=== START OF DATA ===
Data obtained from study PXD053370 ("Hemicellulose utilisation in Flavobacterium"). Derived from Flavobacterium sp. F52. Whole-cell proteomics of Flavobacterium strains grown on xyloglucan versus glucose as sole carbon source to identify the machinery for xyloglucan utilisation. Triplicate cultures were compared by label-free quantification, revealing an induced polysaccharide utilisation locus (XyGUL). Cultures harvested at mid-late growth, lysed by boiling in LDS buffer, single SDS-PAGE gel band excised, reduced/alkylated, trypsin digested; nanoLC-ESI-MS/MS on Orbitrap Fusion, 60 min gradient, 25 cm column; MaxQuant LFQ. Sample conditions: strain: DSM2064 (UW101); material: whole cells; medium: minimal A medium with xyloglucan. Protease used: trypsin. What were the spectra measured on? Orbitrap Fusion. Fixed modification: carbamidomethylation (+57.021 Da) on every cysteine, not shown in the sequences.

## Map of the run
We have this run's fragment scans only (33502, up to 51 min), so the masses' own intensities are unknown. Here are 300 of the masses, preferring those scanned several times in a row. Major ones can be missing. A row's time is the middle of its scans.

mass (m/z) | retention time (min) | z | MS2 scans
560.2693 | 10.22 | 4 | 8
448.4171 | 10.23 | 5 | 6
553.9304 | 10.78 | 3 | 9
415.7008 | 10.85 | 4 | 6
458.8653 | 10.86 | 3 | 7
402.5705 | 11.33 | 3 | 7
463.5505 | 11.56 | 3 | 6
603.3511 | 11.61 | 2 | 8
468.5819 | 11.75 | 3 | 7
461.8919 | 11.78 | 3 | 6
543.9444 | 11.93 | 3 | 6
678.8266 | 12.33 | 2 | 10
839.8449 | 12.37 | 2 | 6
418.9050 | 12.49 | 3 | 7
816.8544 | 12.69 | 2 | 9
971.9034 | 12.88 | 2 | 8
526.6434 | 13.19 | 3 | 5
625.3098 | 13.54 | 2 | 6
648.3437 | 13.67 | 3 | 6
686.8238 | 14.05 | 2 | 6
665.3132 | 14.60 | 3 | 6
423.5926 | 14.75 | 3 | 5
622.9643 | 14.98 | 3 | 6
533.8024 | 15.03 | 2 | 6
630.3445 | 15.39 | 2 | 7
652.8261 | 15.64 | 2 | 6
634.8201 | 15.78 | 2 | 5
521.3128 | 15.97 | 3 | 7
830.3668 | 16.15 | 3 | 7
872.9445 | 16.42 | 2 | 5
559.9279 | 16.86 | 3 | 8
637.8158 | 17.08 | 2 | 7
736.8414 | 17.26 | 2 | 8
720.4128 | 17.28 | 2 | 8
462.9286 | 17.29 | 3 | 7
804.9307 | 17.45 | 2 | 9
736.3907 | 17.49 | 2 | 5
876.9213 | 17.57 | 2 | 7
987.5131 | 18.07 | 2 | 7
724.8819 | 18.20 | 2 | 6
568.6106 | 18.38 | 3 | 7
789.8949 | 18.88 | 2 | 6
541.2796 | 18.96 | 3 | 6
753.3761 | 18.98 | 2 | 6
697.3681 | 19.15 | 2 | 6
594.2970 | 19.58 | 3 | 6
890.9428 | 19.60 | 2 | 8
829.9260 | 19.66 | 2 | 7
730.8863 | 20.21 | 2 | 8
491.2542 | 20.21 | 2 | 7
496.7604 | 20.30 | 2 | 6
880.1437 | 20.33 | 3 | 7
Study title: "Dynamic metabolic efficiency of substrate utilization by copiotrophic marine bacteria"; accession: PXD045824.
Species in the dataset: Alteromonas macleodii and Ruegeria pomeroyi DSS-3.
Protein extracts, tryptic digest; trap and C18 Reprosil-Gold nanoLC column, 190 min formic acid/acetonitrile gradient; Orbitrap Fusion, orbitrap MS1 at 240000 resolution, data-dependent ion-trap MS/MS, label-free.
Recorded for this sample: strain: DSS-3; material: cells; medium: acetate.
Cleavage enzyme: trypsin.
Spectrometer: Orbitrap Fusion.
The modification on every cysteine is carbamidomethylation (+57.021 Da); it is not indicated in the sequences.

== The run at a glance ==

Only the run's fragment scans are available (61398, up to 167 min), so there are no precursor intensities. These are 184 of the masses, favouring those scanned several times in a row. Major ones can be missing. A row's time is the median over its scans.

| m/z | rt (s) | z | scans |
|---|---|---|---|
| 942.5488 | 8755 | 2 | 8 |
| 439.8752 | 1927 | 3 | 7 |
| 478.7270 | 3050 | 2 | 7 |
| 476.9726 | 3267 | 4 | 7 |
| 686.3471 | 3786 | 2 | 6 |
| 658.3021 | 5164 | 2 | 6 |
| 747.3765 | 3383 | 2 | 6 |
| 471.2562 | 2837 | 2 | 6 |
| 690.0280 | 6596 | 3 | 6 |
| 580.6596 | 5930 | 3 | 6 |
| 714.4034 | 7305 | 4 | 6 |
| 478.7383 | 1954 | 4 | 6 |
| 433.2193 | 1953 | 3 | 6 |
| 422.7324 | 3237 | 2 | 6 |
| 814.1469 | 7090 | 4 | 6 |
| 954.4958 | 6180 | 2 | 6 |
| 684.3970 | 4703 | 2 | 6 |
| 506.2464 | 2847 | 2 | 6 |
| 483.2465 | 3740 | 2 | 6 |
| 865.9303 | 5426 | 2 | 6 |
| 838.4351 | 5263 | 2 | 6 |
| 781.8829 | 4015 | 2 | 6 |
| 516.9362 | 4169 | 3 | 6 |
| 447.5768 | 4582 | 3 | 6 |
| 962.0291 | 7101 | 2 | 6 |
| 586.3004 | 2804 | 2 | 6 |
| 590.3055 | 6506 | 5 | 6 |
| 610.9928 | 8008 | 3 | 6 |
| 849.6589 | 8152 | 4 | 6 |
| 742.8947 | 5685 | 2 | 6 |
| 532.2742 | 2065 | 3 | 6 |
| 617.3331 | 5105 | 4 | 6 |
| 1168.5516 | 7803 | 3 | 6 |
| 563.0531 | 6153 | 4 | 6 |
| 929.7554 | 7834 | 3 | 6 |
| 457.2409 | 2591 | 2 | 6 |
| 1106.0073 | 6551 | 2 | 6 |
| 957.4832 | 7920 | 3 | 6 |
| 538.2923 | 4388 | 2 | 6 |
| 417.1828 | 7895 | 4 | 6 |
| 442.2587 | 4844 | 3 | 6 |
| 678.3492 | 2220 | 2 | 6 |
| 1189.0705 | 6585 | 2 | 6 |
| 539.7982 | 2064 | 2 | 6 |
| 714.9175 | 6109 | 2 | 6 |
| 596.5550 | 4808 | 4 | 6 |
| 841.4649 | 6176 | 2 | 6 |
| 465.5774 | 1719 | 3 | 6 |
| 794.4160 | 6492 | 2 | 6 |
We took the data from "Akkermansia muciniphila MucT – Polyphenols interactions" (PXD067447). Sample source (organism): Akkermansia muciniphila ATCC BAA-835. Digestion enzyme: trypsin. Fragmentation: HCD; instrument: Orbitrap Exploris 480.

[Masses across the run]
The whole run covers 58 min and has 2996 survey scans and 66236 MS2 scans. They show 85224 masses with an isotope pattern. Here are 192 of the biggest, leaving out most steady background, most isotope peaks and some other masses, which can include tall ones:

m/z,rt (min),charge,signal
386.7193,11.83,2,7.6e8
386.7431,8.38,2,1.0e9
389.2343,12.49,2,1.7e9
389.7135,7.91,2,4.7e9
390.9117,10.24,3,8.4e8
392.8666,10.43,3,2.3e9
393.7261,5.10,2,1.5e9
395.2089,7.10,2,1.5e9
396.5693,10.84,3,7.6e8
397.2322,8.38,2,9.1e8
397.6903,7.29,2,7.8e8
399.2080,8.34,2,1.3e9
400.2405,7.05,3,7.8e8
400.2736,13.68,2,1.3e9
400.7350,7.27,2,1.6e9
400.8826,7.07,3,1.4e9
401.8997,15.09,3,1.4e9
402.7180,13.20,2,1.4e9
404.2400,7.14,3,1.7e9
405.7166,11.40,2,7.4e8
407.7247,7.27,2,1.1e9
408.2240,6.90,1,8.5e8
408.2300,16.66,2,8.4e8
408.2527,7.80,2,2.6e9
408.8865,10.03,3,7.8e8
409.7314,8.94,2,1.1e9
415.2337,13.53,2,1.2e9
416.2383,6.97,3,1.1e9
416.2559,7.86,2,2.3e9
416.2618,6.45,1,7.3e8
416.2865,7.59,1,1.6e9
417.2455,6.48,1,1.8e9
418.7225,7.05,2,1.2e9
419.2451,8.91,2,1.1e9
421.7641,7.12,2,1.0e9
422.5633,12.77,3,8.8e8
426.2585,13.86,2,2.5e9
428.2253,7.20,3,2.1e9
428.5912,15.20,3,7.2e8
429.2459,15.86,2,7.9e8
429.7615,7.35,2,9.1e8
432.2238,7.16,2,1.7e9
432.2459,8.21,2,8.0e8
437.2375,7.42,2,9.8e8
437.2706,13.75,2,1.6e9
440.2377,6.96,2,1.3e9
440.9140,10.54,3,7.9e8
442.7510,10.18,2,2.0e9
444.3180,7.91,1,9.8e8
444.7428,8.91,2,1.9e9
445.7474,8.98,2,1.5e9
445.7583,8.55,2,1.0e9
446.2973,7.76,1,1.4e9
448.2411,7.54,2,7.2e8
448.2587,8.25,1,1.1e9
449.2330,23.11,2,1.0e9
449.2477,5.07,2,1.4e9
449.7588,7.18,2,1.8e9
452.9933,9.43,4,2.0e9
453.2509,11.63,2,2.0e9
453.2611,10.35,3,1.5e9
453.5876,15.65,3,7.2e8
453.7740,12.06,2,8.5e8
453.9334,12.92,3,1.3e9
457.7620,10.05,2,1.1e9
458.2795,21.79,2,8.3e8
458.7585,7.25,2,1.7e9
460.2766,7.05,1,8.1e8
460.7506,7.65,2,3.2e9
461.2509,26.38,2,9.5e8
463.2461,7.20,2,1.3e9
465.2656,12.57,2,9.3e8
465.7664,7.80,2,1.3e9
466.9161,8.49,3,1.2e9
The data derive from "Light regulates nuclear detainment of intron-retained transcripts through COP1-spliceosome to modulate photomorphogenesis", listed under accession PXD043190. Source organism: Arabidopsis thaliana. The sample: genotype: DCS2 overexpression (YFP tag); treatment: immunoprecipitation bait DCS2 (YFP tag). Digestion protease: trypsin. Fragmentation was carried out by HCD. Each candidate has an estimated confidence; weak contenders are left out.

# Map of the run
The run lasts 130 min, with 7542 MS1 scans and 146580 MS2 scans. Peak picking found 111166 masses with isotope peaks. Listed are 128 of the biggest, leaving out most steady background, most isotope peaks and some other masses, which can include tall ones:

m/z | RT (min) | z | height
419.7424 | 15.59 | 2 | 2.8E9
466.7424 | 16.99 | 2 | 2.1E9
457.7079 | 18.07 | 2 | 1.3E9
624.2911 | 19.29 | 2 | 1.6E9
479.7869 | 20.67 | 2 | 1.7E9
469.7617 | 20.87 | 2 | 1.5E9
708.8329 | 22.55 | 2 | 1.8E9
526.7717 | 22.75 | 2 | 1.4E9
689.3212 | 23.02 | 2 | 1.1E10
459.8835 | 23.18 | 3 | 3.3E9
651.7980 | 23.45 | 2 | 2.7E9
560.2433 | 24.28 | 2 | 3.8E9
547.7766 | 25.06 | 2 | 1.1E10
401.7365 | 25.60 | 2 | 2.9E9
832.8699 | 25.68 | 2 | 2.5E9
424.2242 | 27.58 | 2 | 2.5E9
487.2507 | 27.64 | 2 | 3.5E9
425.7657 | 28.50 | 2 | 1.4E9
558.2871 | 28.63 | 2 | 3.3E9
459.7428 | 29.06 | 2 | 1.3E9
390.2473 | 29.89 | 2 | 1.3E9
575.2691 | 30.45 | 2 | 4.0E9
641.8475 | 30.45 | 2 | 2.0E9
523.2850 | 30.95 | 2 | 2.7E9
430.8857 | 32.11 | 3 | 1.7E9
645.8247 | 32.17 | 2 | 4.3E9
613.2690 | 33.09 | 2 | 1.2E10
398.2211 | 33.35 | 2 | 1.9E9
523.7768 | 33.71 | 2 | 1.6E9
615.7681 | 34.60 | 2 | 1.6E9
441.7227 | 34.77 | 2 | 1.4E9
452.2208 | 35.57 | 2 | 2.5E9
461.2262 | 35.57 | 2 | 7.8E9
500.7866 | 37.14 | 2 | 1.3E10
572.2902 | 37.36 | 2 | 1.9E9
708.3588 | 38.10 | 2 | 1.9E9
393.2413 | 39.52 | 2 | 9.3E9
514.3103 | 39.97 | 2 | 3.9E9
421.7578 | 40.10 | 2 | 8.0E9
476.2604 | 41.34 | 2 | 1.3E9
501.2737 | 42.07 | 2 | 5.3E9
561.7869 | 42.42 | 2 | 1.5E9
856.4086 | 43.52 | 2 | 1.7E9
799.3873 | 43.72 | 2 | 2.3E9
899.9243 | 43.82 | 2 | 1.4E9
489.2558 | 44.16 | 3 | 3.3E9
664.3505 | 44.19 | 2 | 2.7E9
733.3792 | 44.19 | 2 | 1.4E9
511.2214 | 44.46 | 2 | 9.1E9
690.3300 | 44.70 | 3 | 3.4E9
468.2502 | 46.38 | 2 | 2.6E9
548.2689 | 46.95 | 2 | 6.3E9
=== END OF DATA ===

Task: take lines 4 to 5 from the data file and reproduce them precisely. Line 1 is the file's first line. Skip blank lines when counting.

mass (m/z) | retention time (min) | z | MS2 scans
560.2693 | 10.22 | 4 | 8